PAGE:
Wednesday, August 10, 2016

Secret Agent #26

TITLE: The Peacemaker's War

T-minus 100 (days remaining in the treaty)

The Peacemaker dreamt in color, as all Peacemakers do, but there was one shade that outweighed the others, overshadowing anything good. The Peacemaker’s dreams were filled with blood. It dripped, it pooled, and it flowed into Axum’s lakes, so much so, the soil was drenched with it.

The Peacemaker approached her father’s desk, “Commander, I have a dream to report.”

The Commander looked up, dropping his papers in turn. “Don’t call me that. Not here.” He gestured to the walls of their home, littered with family photos of yesteryear.

“But it’s your role father. We each have a part to play, and you’re the only one who knows mine—so you have to listen to all my dreams.”

He ignored the comment, making his way across the room to where his alcoholic spirits took up residence. More and more, he’d found himself over at the little cart.

“Don’t you want to hear it?” The girl closed the distance between them. “My dream?”

“Not yet.” The Commander poured a measure of gold liquid in his glass and took a swig. He swallowed hard and gave a heavy sigh. “Okay,” he turned to face her, “go ahead.”

“You die.” The girl held still, her mouth unmoved, but as she spoke, her shoulders trembled, “Again. And again. And again.”

The Commander saw the conflict in her wavering posture and reached out to comfort her.


  1. On one hand I'm intrigued by the bloody dreams that the Peacemaker can only share with the Commander and that he, her father, is the only one that knows that she is Peacemaker. But on the other hand, I'm a little put off by the stiffness of the use of third person and the telling in the dialogue. I don't get any sense of emotion until her shoulders tremble. I would like to see a close third person in the Peacemaker's perspective. Show that she's dreading having to tell her father that she saw his death. Don't tell me what the father is thinking or seeing or feeling unless it's filtered through her eyes. What is she thinking about this man and his need for a drink before he can bear to hear it? Does she think it is because he's heard so many awful dreams before? Or because he doesn't want to think about running the country while he's at home in his study? Or is there tension in their relationship that I can't see? Even if you want to keep an omniscient point of view, within each scene you should stick to the perspective of one character. After the Peacemaker leaves the room, you could stay with the Commander and give his perspective but doing both in one scene is called head jumping and it's a little jarring to the reader. I think with this premise if you plug in more emotion this scene would be amazing. Good luck!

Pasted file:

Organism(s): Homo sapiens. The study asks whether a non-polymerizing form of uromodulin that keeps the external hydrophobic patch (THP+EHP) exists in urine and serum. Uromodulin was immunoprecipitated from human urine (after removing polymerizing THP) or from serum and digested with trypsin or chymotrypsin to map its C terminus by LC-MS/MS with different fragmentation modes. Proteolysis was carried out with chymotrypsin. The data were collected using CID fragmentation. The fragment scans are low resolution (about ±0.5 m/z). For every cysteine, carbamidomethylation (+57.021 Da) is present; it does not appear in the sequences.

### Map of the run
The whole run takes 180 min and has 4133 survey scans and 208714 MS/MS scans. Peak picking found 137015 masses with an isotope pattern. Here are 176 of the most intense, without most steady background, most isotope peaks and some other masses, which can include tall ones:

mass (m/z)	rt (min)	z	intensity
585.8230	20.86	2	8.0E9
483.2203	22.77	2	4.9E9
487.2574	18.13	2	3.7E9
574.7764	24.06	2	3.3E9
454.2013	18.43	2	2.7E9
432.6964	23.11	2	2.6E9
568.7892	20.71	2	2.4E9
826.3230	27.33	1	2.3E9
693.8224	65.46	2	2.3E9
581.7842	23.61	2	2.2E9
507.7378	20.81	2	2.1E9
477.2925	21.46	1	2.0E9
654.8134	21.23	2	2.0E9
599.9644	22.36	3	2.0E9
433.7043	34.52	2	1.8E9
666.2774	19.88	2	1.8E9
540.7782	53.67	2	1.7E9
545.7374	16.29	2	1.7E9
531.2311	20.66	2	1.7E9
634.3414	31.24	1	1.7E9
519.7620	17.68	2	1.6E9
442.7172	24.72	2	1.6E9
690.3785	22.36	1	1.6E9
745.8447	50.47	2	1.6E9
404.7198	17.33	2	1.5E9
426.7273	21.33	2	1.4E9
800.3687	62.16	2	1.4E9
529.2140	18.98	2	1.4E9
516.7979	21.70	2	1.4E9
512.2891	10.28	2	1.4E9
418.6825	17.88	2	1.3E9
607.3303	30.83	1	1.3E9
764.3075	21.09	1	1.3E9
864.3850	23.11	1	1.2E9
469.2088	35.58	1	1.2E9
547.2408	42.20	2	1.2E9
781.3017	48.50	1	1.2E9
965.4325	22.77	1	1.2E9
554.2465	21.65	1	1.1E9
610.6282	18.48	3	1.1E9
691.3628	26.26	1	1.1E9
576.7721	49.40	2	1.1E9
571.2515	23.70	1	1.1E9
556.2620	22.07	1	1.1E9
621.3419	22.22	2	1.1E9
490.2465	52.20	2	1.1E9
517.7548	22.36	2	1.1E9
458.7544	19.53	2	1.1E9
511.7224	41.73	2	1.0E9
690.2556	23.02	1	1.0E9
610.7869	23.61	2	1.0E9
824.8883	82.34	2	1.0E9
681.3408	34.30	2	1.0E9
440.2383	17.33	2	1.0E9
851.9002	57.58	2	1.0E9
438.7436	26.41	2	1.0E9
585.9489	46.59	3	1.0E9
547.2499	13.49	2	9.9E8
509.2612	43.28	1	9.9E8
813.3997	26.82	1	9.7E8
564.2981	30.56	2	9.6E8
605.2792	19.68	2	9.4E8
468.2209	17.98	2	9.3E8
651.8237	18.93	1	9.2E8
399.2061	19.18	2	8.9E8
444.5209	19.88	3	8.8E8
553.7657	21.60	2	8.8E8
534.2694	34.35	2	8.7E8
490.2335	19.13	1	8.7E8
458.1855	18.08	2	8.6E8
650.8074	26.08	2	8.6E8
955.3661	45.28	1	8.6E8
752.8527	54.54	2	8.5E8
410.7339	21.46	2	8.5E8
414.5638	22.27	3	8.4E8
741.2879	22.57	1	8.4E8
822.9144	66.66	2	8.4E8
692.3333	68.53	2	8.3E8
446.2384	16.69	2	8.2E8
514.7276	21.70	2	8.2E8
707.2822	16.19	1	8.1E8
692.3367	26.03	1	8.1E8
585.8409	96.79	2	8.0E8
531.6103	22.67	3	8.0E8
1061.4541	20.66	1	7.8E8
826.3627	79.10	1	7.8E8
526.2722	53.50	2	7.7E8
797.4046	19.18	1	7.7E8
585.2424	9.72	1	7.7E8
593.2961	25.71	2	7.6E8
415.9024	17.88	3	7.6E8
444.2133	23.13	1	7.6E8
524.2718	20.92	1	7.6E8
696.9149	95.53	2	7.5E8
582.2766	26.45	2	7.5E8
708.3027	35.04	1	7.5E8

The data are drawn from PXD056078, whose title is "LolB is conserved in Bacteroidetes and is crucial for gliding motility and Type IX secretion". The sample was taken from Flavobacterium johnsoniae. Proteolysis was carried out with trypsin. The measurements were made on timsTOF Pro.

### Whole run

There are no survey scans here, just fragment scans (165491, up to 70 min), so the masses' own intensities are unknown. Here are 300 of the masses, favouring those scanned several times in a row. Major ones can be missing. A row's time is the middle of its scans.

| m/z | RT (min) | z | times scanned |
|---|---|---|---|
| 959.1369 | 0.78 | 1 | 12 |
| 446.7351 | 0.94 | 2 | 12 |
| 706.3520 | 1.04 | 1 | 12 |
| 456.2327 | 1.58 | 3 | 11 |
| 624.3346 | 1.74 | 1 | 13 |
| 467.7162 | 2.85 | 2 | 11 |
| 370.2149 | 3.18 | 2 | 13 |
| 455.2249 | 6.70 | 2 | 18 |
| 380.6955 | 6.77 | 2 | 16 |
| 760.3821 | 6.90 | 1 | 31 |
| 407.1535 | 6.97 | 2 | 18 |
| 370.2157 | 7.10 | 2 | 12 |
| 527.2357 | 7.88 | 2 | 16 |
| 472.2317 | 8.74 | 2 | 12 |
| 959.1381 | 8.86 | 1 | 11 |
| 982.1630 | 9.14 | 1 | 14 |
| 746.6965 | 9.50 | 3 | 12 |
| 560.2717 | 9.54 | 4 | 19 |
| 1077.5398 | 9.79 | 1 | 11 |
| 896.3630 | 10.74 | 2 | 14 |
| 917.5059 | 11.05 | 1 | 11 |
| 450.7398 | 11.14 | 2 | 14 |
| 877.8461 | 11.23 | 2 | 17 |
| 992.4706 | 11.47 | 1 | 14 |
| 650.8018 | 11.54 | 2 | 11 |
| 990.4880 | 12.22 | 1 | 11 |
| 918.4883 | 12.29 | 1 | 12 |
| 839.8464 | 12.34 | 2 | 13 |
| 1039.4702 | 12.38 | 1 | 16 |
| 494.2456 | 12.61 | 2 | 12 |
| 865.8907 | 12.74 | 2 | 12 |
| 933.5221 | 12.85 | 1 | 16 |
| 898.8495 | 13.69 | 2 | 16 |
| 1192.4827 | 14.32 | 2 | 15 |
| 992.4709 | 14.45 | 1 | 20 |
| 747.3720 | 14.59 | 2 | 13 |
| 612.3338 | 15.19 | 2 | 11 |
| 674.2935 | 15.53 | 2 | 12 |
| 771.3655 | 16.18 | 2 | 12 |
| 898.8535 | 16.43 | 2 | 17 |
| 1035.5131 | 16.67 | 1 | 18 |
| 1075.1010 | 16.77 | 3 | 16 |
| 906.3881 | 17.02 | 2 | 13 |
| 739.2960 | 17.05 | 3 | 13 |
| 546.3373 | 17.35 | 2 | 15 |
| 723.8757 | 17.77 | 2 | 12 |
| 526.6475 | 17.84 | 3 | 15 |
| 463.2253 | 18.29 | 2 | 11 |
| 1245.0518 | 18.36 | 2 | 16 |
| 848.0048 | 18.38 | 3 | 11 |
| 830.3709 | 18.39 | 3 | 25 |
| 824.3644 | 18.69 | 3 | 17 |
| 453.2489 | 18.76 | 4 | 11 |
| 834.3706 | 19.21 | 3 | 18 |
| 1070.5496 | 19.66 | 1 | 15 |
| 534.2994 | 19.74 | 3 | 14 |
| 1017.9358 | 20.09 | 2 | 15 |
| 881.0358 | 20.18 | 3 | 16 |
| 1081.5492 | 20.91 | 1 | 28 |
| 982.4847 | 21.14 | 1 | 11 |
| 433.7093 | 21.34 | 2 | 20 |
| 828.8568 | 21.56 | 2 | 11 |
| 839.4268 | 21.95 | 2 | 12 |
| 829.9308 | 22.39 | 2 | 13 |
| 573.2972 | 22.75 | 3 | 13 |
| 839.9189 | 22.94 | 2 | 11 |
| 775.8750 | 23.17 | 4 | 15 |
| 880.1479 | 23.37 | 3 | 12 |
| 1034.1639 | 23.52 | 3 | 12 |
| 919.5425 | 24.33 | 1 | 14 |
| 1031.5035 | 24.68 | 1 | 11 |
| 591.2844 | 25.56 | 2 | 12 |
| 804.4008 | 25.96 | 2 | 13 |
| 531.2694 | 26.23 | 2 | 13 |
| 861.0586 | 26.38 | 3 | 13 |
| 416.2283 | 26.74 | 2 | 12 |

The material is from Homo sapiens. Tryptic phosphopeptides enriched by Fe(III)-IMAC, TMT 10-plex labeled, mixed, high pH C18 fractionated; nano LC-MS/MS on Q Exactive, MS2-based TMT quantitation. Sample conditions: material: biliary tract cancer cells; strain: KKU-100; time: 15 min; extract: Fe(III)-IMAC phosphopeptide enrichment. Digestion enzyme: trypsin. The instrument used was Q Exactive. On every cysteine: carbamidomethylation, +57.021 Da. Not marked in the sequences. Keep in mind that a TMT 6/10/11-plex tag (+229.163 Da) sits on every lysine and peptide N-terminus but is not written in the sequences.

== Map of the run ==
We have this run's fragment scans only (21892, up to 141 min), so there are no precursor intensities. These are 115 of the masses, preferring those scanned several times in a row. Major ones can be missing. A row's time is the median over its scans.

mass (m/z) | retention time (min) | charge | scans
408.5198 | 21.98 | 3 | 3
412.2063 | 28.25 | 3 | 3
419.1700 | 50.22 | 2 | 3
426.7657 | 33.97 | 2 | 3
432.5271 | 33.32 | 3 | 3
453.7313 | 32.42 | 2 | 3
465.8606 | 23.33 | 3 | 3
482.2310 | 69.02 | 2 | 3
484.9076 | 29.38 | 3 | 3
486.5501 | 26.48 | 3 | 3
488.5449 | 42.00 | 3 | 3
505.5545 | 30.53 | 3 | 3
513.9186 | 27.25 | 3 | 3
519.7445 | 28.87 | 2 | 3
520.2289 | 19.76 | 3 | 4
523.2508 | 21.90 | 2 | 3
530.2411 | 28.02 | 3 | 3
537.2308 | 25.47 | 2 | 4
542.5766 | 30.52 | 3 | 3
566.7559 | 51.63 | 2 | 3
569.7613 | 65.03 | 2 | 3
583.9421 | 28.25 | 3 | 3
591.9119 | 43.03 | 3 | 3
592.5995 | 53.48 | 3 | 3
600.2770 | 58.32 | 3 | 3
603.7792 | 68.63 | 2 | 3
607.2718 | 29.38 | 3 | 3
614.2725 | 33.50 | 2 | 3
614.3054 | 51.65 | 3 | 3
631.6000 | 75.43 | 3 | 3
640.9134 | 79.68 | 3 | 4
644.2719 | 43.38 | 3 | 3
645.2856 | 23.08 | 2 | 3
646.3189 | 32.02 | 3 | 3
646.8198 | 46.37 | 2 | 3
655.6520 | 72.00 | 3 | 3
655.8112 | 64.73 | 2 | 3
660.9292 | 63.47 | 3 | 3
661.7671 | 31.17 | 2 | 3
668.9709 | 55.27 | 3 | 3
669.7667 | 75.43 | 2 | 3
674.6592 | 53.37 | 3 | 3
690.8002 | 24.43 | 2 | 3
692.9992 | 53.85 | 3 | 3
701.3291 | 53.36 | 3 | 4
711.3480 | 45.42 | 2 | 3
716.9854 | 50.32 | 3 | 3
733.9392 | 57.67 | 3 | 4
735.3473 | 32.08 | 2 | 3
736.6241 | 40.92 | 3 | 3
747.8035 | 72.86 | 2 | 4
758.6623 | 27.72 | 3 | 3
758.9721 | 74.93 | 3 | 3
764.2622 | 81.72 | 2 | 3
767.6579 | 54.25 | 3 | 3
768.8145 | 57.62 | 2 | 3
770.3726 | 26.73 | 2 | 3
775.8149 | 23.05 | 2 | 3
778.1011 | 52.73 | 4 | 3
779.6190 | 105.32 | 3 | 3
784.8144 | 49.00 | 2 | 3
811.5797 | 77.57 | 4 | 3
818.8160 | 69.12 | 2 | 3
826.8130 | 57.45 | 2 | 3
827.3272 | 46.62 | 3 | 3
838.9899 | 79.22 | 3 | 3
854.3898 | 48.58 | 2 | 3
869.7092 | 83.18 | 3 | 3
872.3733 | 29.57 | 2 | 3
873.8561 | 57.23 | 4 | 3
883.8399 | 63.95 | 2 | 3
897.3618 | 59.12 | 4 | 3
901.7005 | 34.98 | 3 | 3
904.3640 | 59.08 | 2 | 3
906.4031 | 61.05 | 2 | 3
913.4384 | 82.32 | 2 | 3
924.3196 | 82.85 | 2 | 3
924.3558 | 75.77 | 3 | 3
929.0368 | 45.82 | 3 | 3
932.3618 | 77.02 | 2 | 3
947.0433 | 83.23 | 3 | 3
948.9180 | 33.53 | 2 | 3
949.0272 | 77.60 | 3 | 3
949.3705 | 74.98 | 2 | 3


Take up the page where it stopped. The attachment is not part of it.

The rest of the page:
2. Solid intro, but that first paragraph has a lot of repetition-- Peacemaker, "it", etc. Also that "so much so" is incorrectly punctuated and feels out of place.

    That "her mouth unmoved" doesn't go down right. If she is speaking, her mouth has to move, right? Perhaps some other way of saying she's trying not to show her true emotions.

  3. I’m going to piggyback off of Stephanie here…in YA, a close third POV is a much better spin. Readers want to feel like they are a part of the story. Definitely show, don’t tell.